What would you call a legendary monster living in a frigid lake in Siberia? If you said “Nesski,” you’re clever but wrong. It’s called the Labynkyr Devil because it’s believed to live in the remote Lake Labynkyr in far eastern Siberia. Unlike Loch Ness, Lake Labynkyr is isolated from natives and tourists, but its mysterious physical characteristics have long attracted scientists and researchers who often get the added bonus of seeing signs of the Devil. The most recent one is Andrey Solovyev.
Two weeks ago when the ice was still not completely frozen some dark creature swam out of the lake – but I couldn’t identify it.
Solovyev is an adventurer living alone in a cabin on Lake Labynkyr for the sole purpose of proving the existence of the Labynkyr Devil. It’s lonely there but not freezing, which is one of the other mysteries of Labynkyr. While other nearby Siberian lakes freeze solid over the winter, Lake Labynkyr maintains a near-constant surface temperature of 36 degrees Fahrenheit (2 degrees Celsius), possibly due to an underground hot spring in this volcanic area. That allows Solovyev to fish year-round, except when the monster interferes.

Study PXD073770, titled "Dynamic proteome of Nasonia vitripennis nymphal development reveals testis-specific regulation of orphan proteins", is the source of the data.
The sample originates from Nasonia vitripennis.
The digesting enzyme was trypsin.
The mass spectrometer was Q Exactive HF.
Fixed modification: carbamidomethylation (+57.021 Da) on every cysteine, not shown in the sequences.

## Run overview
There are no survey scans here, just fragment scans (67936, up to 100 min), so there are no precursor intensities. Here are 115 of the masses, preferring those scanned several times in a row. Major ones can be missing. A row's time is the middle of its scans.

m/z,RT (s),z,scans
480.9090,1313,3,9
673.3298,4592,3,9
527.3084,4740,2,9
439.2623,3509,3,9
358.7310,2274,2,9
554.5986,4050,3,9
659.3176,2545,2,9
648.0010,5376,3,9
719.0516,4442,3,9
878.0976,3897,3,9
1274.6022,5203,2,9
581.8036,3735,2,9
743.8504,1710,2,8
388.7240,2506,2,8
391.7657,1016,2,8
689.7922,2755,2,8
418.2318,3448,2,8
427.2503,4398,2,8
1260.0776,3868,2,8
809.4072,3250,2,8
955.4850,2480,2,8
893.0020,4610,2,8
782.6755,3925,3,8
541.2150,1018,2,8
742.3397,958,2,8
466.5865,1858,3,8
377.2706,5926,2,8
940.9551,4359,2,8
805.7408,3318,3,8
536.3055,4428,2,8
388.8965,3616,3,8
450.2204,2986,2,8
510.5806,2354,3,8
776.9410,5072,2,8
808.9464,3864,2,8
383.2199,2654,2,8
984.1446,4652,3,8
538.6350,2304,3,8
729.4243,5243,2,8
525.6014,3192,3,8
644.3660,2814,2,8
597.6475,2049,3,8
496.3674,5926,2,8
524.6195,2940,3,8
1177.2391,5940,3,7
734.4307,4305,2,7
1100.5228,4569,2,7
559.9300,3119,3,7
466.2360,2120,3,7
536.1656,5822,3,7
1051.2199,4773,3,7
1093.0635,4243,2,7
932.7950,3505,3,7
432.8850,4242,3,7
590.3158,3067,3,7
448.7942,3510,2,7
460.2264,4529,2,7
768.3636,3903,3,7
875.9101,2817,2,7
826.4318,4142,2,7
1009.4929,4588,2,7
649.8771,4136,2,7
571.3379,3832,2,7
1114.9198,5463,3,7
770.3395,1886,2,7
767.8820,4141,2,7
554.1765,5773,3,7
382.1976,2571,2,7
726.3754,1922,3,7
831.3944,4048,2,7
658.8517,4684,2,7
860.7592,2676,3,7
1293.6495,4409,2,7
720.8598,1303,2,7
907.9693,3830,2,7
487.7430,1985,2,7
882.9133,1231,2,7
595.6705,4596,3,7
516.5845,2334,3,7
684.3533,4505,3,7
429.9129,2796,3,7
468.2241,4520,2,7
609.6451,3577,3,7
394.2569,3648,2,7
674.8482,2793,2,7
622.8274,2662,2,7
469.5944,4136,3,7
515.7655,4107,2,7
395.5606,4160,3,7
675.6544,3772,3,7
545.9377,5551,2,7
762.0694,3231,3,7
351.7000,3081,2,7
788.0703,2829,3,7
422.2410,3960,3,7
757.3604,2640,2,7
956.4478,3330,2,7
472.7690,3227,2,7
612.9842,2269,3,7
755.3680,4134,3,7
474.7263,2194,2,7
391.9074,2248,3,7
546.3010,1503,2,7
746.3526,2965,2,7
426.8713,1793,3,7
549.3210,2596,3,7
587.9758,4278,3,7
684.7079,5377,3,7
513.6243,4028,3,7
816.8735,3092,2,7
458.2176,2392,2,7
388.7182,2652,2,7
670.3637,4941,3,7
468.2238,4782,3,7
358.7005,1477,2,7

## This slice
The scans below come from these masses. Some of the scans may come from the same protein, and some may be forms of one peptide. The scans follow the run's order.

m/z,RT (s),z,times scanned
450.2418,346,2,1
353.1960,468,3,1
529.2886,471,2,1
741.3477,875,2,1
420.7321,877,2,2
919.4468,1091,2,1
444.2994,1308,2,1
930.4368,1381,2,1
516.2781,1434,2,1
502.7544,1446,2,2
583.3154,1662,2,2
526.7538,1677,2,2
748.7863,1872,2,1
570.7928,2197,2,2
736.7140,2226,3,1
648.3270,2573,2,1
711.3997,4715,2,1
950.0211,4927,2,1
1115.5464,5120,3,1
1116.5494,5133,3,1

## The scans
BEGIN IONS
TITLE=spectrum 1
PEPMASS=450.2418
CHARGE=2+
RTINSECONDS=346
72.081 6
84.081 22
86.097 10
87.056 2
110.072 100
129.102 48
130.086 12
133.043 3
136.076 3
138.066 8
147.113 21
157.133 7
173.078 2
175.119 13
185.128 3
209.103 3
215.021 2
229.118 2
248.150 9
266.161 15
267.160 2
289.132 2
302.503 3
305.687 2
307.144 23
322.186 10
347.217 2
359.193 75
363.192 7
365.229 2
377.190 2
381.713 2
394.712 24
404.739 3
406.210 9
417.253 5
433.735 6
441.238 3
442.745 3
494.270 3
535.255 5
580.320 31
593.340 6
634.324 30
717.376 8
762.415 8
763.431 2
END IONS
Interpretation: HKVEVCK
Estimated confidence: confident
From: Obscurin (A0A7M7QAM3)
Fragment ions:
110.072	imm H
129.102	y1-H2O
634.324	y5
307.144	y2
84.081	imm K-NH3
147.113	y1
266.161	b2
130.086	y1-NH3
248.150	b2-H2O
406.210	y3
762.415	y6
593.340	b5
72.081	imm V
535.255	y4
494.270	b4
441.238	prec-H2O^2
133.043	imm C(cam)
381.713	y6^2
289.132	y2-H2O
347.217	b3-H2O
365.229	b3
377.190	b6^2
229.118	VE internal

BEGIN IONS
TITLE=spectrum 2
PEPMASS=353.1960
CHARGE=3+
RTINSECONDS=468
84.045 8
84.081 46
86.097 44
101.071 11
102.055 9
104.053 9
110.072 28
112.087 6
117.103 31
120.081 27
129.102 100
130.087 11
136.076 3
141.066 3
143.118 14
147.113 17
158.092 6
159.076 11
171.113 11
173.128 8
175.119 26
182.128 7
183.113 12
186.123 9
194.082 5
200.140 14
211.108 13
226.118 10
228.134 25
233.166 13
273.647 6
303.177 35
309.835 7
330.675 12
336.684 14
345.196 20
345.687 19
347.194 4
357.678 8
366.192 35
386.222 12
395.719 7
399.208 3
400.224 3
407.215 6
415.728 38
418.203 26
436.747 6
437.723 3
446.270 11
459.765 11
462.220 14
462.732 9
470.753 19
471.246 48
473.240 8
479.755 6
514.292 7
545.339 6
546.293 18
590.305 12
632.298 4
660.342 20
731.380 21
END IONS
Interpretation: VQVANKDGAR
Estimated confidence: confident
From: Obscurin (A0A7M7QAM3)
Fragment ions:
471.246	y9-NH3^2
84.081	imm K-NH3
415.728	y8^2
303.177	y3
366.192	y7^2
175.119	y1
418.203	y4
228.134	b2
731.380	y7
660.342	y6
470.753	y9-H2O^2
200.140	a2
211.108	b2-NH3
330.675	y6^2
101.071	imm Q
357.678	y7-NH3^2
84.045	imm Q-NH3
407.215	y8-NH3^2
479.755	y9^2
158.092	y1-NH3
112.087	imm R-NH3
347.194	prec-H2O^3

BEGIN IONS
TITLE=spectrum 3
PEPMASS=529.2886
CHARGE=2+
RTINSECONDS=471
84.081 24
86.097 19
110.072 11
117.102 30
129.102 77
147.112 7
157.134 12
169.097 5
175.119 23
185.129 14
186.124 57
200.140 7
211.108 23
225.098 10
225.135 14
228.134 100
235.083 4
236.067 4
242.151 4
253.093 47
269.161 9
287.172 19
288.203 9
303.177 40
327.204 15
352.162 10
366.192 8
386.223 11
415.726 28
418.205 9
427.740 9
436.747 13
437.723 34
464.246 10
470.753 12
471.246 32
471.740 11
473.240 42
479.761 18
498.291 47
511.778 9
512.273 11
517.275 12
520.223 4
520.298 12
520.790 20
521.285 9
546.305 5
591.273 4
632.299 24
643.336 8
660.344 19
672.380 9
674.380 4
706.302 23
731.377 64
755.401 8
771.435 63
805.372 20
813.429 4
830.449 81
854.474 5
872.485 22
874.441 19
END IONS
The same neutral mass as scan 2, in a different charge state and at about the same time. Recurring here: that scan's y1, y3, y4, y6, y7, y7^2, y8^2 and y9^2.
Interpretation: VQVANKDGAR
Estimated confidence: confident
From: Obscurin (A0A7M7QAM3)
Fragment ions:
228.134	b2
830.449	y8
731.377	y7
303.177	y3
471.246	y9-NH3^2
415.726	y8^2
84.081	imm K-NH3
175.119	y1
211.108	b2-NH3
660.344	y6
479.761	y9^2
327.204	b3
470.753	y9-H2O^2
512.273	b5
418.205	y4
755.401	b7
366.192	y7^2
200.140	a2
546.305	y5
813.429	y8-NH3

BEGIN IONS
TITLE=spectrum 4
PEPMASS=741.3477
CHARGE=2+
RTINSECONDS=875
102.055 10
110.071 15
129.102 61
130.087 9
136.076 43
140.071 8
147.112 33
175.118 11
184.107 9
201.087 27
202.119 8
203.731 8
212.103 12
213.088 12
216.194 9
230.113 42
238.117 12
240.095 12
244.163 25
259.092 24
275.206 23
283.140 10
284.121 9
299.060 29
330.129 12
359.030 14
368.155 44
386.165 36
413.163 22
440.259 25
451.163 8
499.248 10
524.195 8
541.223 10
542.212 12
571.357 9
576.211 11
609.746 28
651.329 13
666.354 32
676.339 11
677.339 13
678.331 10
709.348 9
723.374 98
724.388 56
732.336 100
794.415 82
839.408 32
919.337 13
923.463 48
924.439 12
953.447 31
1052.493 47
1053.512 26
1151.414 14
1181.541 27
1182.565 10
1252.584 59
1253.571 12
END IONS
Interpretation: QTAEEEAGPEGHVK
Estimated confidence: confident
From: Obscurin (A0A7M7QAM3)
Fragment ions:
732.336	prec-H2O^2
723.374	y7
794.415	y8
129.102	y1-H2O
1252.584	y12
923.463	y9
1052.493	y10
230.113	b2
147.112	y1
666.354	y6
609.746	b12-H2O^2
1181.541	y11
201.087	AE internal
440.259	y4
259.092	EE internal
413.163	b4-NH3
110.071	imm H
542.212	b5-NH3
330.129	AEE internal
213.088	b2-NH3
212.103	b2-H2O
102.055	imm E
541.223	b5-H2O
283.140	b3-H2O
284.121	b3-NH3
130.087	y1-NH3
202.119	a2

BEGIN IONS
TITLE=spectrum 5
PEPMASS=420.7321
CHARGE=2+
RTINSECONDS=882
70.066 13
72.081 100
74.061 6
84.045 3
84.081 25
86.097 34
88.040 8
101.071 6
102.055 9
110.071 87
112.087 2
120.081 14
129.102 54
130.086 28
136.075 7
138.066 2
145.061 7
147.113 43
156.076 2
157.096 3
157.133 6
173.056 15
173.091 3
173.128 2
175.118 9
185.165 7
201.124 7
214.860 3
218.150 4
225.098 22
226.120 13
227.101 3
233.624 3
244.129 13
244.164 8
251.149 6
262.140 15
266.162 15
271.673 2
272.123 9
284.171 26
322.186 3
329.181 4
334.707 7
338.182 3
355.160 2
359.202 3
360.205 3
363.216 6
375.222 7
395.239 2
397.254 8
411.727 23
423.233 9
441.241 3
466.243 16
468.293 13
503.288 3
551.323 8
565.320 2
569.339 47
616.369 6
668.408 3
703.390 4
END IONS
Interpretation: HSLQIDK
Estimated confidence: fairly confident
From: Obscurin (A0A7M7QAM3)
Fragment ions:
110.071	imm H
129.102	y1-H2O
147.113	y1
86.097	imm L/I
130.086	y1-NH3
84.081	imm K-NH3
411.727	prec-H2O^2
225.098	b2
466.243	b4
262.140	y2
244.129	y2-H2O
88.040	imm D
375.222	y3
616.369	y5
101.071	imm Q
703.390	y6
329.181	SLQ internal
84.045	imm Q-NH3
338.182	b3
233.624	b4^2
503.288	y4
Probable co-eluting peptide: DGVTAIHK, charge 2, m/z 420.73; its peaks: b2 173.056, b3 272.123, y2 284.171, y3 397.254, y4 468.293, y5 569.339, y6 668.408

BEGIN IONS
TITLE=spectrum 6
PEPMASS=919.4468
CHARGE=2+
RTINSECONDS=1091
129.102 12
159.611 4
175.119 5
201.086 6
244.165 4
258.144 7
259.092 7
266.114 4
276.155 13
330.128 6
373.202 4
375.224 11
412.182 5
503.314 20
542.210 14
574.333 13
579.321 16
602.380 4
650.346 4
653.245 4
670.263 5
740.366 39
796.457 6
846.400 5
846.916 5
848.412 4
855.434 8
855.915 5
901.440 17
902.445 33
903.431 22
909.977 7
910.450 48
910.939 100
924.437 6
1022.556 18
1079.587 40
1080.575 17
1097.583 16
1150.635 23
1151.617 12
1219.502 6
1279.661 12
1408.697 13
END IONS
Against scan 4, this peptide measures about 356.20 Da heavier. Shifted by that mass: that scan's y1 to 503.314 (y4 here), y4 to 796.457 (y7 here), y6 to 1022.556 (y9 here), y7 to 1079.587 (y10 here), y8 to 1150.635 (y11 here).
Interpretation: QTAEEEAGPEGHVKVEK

Some strange things were happening here, like in September when I set very robust nets and they were torn to shreds, like I could never imagine. I saw huge – meters in diameter – holes on these nets. It definitely wasn’t done by a fish, even a pike couldn’t bite through this net.
Local folklore has many tales of a creature in Labynkyr and in nearby Lake Vorota, leading some to believe the lakes are connected underground. Scientific sightings date back to 1953 when Soviet geologist Viktor Tverdokhlebov and divers spotted remains of an unidentified marine creature he named “Labynkyrsky Chert” – the Labynkyr Devil – because he had no idea what else it could be.
There have been all sort of hypothesises about what kind of creature it could be: a giant pike, a relic reptile or an amphibia. We managed to find remains of jaws and skeleton of some animal.
Like Loch Ness, Lake Labynkyr has been searched with sonar. In 2012, Moscow State University biogeography professor Ludmila Emeliyanova claimed to have pinged something strange.
I can’t say we literally found and touched something unusual there, but we did register with our echo-sounding device several seriously big, underwater objects, bigger than a fish, bigger than even a group of fish.
While many have speculated the Devil is about 10 meters (33 feet) long and could be an ichthyosaur, plesiosaur or even a marooned orca, there is no concrete proof of any creature hiding in the lake, whose average depth is 171 feet (52 meters) but has an underwater trench that sinks to 263 feet (80 meters), giving a monster a good place to lay low.
What is this creature that has lived in Siberian legends, been pinged by sonar, poked its head out long enough to be photographed and tore huge holes in Andrey Solovyev’s fishing nets? Let’s hope he keeps his camera handy for the next sighting of the Labynkyr Devil.